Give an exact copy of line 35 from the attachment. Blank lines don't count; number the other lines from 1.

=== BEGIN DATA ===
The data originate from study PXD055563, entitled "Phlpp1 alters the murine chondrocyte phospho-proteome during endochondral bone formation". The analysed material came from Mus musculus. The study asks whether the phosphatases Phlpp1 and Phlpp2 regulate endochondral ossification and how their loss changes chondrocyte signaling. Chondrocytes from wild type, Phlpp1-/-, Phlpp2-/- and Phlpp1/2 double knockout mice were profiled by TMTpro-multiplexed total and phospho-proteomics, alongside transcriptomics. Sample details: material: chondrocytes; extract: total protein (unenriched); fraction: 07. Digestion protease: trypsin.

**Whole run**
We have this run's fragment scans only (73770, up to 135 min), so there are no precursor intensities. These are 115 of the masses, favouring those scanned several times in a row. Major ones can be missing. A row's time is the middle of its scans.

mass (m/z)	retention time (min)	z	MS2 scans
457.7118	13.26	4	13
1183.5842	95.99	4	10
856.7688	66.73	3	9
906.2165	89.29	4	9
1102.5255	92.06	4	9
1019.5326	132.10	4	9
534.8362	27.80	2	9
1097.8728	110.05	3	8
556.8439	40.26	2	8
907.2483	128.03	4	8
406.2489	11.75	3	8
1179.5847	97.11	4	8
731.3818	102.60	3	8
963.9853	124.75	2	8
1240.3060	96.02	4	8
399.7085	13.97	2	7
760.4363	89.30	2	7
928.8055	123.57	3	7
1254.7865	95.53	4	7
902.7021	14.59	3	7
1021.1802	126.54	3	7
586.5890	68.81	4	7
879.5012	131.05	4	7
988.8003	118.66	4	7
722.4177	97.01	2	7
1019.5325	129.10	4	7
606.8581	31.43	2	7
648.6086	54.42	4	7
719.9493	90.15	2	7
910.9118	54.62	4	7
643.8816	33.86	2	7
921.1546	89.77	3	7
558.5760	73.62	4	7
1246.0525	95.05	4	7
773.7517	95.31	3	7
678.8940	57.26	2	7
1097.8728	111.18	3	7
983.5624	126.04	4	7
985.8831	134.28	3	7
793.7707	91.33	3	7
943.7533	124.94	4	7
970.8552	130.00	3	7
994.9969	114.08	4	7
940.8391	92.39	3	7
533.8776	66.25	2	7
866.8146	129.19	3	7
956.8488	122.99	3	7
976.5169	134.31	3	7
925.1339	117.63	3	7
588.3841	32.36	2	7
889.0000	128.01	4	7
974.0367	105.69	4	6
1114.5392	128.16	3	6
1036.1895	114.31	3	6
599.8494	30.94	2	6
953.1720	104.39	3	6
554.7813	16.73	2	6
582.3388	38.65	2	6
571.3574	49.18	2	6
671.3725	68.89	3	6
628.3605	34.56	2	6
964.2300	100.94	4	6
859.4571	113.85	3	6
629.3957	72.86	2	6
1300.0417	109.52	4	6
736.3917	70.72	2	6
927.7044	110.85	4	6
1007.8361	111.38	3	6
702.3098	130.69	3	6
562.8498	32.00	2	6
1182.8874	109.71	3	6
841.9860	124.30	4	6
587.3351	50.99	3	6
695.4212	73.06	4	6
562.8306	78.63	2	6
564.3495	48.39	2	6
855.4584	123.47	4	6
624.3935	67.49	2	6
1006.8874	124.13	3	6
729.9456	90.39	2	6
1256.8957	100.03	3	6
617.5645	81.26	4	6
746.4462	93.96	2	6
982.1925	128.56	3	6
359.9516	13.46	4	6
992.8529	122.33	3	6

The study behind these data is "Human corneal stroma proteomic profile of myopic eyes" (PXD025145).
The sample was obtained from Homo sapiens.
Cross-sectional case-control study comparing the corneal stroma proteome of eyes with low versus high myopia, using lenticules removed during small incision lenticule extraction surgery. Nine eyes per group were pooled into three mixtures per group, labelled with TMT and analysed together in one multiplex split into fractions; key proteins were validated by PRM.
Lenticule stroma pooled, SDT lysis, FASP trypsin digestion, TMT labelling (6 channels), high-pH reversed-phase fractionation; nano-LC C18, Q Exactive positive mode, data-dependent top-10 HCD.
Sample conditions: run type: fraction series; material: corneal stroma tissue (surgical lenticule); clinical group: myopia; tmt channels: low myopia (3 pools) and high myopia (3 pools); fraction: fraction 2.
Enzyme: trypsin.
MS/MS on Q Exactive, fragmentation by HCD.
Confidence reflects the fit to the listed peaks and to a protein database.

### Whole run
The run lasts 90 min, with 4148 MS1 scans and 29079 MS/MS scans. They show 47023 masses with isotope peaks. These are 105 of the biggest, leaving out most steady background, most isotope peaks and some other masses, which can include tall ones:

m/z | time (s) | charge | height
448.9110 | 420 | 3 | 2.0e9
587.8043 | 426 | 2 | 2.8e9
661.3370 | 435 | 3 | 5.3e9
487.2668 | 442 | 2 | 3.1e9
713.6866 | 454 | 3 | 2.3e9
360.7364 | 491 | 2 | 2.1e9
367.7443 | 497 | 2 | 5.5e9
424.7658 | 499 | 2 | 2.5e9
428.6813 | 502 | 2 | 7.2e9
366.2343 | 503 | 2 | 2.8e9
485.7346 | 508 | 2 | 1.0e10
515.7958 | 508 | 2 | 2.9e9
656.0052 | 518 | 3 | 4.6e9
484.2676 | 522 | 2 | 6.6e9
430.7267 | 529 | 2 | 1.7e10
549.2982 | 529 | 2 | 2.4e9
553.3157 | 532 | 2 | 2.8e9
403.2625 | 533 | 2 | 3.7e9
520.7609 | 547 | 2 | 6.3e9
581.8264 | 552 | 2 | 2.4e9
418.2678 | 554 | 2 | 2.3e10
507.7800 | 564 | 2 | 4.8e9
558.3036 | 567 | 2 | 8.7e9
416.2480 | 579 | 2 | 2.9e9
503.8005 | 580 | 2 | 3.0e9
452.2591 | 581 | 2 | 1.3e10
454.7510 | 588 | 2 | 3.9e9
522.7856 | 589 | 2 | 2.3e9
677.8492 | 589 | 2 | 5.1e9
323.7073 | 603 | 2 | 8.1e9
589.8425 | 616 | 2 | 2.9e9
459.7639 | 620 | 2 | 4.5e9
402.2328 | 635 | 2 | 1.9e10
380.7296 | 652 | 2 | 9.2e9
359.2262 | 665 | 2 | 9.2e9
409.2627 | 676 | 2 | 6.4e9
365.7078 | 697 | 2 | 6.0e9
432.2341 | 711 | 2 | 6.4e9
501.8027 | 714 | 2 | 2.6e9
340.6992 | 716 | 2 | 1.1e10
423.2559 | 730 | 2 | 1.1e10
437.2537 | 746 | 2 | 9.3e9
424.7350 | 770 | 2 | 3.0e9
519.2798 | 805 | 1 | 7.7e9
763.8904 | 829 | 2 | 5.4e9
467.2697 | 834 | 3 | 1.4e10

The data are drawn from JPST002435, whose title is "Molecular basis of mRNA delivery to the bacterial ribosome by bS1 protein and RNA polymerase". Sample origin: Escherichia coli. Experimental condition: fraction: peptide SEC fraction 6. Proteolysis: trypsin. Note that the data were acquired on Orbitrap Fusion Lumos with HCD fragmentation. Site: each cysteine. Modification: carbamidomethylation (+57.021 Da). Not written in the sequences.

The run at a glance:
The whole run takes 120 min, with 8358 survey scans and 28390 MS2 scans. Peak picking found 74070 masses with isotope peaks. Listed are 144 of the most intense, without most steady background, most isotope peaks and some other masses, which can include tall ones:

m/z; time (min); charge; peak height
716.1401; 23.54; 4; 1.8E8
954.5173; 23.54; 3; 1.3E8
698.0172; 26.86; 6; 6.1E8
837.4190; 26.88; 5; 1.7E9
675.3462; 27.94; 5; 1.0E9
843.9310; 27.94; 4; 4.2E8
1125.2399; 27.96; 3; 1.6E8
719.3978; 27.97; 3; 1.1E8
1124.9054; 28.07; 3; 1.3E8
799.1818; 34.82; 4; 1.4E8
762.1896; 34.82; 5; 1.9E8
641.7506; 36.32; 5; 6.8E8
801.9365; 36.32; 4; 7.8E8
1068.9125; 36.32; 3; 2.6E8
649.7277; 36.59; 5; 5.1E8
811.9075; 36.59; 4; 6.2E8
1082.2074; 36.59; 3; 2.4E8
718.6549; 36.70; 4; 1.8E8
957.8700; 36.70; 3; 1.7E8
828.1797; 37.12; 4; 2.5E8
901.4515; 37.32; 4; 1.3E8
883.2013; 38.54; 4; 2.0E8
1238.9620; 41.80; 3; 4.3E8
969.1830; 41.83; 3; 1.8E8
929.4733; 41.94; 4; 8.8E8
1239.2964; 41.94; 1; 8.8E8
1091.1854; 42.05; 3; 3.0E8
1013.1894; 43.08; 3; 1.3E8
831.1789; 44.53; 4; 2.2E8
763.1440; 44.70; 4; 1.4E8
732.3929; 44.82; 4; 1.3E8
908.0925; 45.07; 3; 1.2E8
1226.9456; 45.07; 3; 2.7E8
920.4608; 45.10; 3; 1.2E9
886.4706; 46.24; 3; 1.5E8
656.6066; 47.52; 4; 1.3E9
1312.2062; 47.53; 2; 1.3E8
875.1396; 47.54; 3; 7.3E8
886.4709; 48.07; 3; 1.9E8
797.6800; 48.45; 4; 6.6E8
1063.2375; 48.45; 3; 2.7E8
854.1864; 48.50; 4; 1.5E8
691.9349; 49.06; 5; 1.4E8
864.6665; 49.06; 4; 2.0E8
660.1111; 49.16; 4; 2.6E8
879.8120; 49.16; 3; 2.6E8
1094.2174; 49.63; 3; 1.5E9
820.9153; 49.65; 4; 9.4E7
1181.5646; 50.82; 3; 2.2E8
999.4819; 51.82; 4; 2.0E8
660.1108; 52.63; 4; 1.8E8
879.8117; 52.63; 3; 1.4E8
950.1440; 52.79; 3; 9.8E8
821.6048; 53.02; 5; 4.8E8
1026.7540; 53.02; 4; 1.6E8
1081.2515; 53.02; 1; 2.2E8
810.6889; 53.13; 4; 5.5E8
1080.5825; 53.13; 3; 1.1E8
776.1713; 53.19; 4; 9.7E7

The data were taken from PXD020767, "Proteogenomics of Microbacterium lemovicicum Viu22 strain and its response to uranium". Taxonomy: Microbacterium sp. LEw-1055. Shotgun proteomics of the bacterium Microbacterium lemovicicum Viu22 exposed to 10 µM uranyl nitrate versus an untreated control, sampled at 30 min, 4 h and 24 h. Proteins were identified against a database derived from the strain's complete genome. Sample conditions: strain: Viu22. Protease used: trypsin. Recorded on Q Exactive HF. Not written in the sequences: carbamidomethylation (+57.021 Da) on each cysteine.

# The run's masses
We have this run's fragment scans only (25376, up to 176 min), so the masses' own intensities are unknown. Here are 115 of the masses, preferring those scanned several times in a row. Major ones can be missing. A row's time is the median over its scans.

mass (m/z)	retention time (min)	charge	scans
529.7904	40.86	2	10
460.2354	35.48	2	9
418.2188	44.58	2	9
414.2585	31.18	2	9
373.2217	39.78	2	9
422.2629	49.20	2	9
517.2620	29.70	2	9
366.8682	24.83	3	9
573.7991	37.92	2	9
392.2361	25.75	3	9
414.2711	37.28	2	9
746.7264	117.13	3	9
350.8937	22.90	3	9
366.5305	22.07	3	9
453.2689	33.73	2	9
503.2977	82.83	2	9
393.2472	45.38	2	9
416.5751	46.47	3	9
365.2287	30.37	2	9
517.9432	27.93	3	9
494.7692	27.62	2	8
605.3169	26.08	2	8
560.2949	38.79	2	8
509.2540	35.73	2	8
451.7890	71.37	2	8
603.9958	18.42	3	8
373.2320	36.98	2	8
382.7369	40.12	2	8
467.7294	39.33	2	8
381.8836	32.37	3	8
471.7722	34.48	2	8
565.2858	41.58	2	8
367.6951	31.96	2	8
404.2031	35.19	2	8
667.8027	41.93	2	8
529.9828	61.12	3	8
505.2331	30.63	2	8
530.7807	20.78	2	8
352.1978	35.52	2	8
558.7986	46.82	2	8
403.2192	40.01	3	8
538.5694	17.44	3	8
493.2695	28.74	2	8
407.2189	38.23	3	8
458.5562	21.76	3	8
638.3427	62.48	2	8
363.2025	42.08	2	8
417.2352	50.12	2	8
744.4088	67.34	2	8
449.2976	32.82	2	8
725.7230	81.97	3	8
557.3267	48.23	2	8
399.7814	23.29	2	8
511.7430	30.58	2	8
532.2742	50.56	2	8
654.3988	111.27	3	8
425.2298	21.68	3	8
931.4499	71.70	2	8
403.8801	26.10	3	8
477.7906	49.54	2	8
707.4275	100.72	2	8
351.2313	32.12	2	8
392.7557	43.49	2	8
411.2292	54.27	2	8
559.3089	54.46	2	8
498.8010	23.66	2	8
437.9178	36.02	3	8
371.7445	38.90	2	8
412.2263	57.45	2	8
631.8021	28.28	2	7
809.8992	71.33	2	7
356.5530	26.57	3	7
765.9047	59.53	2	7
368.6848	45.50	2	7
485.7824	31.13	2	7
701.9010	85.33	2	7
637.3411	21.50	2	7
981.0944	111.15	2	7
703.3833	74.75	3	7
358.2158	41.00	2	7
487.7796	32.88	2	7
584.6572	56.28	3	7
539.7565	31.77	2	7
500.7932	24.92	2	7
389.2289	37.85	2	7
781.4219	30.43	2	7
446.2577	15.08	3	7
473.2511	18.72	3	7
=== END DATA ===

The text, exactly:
643.8816	33.86	2	7